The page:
Similarly, in the Hopkins River there is also no direct information about the amount of fishing pressure on the Black Bream population. Size-composition data shows that larger fish (>35 cm TL) are consistently recorded in catches [Conron et al. 2020] suggesting fishing mortality is likely to be relatively low. There have also been consistent catches of undersize fish suggesting recent spawning success. Diary angler targeted CPUE has fluctuated in recent years above or just below the reference period average with a small number of sampling trips being recorded [Conron et al. 2020]. Reduced participation in the angler diary program has increased the uncertainty of recent angler diarist CPUE. Overall, there is insufficient information available to confidently classify the status of this stock.
On the basis of the evidence provided above, the Victoria Western Estuaries management unit is classified as a undefined stock.
Western Australia South Coast Estuaries
The Black Bream stock status assessment is currently presented at the management unit level (Western Australia South Coast Estuaries). The current assessment of Black Bream in this management unit is primarily based on estimates of biomass and fishing mortality from a data-limited Catch-Maximum Sustainable Yield (MSY) assessment model, compared periodically to reference levels relating to estimates of MSY. The estimated biomass expected to achieve MSY (BMSY) is considered as the threshold reference level for the stock, and 50 per cent of BMSY is set as the limit reference level. The target level is considered as any stock levels above BMSY.
Annual commercial catch of Black Bream taken in the South Coast Bioregion since 1976 has been increasing, with occasional large fluctuations between years, particularly noticeable in the early 1990s. The estimated fishing mortality experienced by the stock in 2019 was 0.18 year-1, with very broad 95 per cent confidence levels (CLs) ranging from 0.09 to 0.57 year-1. Acknowledging the uncertainty inherent in Catch-MSY analyses, this point estimate of F is similar to FMSY (0.16 year-1). While not providing immediate cause for concern, the fishing mortality experienced by this stock should be monitored carefully to avoid the potential for depletion to a level at which the risk of recruitment impairment increases.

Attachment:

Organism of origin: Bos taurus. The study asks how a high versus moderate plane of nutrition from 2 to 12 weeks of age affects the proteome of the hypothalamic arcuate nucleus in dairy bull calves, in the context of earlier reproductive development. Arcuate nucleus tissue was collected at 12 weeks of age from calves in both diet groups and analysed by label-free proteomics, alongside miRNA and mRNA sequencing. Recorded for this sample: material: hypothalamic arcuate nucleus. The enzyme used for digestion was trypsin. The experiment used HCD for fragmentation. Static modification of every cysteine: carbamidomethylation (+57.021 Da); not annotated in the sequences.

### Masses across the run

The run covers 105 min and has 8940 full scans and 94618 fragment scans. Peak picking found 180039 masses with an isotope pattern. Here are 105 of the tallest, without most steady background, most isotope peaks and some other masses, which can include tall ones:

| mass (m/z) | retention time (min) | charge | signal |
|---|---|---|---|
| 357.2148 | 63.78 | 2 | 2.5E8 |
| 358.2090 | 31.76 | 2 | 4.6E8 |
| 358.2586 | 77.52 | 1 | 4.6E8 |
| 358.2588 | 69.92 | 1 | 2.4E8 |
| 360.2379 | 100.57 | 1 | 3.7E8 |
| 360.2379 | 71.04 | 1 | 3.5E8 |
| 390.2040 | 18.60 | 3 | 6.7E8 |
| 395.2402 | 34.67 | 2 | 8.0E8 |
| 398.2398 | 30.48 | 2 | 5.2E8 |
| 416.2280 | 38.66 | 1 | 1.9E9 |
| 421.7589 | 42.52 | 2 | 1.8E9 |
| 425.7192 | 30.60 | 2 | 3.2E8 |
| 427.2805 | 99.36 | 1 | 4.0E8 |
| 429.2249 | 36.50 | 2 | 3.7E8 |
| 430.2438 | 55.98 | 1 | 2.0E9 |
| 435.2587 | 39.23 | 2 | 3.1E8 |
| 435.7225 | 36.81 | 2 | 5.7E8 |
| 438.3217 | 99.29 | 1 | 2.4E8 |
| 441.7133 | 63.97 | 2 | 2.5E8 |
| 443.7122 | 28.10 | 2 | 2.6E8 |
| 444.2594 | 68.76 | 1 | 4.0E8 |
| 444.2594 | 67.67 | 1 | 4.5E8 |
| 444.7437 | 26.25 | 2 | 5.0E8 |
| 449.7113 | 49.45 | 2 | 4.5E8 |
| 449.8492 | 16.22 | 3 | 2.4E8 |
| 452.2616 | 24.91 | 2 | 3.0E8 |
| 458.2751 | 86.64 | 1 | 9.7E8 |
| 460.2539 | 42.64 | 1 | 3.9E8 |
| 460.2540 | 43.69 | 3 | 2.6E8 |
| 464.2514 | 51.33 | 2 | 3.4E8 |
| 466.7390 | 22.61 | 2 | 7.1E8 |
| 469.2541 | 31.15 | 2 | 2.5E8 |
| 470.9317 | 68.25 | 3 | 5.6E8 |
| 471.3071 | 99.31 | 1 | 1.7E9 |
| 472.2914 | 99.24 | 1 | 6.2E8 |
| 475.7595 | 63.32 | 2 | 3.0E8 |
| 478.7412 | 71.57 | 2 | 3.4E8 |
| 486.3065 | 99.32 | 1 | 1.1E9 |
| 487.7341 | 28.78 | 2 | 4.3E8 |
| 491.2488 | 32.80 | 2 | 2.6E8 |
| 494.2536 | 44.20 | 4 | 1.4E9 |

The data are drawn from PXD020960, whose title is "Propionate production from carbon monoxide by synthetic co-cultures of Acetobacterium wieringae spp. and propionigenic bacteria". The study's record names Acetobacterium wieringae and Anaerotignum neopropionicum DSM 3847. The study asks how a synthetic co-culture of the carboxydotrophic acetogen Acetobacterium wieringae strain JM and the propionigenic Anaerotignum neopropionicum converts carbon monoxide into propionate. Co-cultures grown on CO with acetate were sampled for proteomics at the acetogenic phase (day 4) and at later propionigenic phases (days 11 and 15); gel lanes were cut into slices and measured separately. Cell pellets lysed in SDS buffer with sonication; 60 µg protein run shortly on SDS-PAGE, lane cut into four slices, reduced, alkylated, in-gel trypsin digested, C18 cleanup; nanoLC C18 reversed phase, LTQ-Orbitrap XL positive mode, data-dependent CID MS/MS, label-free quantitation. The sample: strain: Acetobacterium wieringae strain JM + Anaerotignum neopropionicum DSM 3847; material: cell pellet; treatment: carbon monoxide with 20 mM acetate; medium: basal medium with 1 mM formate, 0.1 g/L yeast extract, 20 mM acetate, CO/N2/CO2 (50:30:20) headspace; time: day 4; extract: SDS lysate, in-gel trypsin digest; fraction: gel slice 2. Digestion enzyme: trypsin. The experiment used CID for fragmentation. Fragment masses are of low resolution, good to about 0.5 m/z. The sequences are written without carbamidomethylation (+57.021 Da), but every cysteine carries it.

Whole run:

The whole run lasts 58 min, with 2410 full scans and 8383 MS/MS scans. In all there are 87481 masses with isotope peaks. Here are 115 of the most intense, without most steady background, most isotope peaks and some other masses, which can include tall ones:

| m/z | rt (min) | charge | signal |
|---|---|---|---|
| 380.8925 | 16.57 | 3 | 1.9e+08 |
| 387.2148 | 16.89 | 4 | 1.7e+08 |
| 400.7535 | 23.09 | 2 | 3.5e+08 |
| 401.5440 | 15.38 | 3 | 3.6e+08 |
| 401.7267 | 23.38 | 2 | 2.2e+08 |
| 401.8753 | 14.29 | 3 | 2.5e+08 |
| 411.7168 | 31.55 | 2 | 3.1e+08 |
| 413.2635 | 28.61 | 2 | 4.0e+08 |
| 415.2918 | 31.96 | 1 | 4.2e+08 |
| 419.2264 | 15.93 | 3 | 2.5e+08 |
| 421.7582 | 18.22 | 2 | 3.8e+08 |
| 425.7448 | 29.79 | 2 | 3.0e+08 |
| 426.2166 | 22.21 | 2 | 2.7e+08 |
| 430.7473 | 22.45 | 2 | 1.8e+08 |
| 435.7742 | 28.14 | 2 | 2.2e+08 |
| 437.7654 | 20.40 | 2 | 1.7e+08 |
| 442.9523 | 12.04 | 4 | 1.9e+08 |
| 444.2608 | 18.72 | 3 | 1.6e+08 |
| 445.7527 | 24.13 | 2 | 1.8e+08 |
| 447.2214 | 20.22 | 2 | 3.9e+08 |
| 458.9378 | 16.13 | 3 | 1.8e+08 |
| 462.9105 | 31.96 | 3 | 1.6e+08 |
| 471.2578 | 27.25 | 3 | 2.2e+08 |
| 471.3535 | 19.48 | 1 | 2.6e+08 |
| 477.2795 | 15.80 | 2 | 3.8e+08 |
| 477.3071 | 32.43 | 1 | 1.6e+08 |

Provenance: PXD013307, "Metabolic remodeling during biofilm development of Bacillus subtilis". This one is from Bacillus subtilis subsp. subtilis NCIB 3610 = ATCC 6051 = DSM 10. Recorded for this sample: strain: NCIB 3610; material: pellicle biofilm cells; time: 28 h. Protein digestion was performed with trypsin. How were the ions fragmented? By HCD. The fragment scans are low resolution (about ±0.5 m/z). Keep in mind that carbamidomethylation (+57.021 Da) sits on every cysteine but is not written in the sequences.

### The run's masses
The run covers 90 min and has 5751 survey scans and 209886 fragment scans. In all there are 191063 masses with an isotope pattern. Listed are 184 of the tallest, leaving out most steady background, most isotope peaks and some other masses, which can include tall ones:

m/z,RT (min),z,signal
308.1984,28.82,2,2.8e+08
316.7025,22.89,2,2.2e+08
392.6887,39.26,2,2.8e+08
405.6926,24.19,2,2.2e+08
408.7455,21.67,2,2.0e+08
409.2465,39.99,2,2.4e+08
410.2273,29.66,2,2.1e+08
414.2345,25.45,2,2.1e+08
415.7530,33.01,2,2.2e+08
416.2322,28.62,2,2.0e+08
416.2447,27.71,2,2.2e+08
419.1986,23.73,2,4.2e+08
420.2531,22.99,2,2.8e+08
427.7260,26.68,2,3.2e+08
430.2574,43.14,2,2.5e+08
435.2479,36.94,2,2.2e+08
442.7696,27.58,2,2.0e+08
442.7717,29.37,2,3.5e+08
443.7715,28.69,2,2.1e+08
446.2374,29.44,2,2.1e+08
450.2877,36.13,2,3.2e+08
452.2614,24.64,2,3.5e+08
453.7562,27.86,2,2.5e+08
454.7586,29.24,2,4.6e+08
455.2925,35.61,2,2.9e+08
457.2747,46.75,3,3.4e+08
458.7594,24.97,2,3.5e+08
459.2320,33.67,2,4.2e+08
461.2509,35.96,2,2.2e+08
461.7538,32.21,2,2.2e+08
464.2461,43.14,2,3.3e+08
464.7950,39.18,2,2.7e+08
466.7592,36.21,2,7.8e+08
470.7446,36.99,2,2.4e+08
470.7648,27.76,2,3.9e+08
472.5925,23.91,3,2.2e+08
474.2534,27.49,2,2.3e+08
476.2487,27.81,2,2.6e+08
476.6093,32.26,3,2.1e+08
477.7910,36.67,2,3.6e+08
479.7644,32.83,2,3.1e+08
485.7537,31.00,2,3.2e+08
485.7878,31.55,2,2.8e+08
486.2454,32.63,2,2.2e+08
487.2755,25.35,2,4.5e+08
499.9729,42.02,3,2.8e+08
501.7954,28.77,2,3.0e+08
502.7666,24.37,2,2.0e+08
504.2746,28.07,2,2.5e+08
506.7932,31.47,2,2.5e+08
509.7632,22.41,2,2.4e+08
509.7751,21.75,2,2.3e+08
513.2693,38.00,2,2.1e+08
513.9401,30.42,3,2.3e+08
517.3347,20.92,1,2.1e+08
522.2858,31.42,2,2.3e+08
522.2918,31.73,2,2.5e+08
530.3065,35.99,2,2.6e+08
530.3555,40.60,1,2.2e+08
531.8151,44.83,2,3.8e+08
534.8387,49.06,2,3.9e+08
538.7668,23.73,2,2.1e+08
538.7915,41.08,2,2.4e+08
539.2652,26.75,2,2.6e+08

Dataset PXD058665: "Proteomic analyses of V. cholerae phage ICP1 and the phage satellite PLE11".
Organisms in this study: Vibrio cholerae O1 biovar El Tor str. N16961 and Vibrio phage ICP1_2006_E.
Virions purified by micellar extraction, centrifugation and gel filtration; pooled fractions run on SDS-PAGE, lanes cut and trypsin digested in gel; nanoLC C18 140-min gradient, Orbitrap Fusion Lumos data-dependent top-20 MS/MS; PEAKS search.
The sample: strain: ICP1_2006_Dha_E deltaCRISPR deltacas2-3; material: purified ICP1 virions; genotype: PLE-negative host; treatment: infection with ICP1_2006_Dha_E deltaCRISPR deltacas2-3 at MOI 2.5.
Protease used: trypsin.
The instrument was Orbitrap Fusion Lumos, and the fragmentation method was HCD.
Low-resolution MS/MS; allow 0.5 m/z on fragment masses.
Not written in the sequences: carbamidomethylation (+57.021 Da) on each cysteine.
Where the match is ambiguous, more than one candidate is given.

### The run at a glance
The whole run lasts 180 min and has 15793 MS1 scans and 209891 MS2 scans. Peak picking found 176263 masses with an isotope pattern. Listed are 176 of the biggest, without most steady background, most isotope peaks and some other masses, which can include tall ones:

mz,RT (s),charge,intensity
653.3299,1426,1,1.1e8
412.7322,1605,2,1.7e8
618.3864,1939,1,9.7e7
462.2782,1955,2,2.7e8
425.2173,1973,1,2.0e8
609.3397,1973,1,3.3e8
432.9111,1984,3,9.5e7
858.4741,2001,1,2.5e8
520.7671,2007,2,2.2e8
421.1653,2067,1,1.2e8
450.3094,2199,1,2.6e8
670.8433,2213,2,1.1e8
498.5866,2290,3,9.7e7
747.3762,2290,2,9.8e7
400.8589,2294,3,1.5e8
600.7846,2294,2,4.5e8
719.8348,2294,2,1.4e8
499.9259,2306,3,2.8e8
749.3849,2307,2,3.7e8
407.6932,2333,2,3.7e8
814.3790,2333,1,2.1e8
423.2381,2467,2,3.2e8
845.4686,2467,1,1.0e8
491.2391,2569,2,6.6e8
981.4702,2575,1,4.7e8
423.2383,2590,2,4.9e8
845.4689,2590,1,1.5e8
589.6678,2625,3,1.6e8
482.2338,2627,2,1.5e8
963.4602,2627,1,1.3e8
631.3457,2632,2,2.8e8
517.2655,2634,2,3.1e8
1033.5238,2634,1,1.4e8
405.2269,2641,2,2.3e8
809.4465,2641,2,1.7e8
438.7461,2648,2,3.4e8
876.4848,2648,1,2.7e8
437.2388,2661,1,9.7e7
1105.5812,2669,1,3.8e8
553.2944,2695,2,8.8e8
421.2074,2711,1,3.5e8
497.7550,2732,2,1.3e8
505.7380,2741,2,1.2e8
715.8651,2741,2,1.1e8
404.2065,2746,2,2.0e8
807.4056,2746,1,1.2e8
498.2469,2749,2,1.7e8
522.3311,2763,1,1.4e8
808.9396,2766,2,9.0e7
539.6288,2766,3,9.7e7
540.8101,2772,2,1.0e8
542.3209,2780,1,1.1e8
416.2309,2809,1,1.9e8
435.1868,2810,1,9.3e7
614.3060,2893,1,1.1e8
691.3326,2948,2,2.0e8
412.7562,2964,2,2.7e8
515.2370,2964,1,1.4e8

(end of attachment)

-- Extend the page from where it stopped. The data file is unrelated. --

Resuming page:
The point estimate for relative stock biomass in 2019 was at 0.52 of the unfished level (95 per cent CLs = 0.24–0.8). As the current value of this performance indicator is above the threshold, the stock is considered not to be depleted to a level at which recruitment could be impaired.
On the basis of the evidence provided above, the Western Australia South Coast Estuaries management unit is classified as a sustainable stock.
Western Australia West Coast Estuaries
The Black Bream stock status assessment is currently presented at the management unit level, the West Coast Bioregion. The current assessment of Black Bream in the West Coast Bioregion is primarily based on estimates of biomass and fishing mortality from a data-limited Catch-Maximum Sustainable Yield (Catch-MSY) assessment model, compared periodically to reference levels relating to estimates of MSY. The estimated biomass expected to achieve MSY (BMSY) is considered as the threshold reference level for the stock, and 50 per cent of BMSY is set as the limit reference level. The target level is considered as any stock levels above BMSY.
The point estimate for relative stock biomass in 2019 was low at 0.32 of the unfished level (95 per cent CLs = 0.08–0.57, but has recovered from below the limit. As the current value of this performance indicator is below the threshold but above the limit, the stock may be depleted to a level at which there is an increased risk of recruitment impairment, so careful monitoring will be required.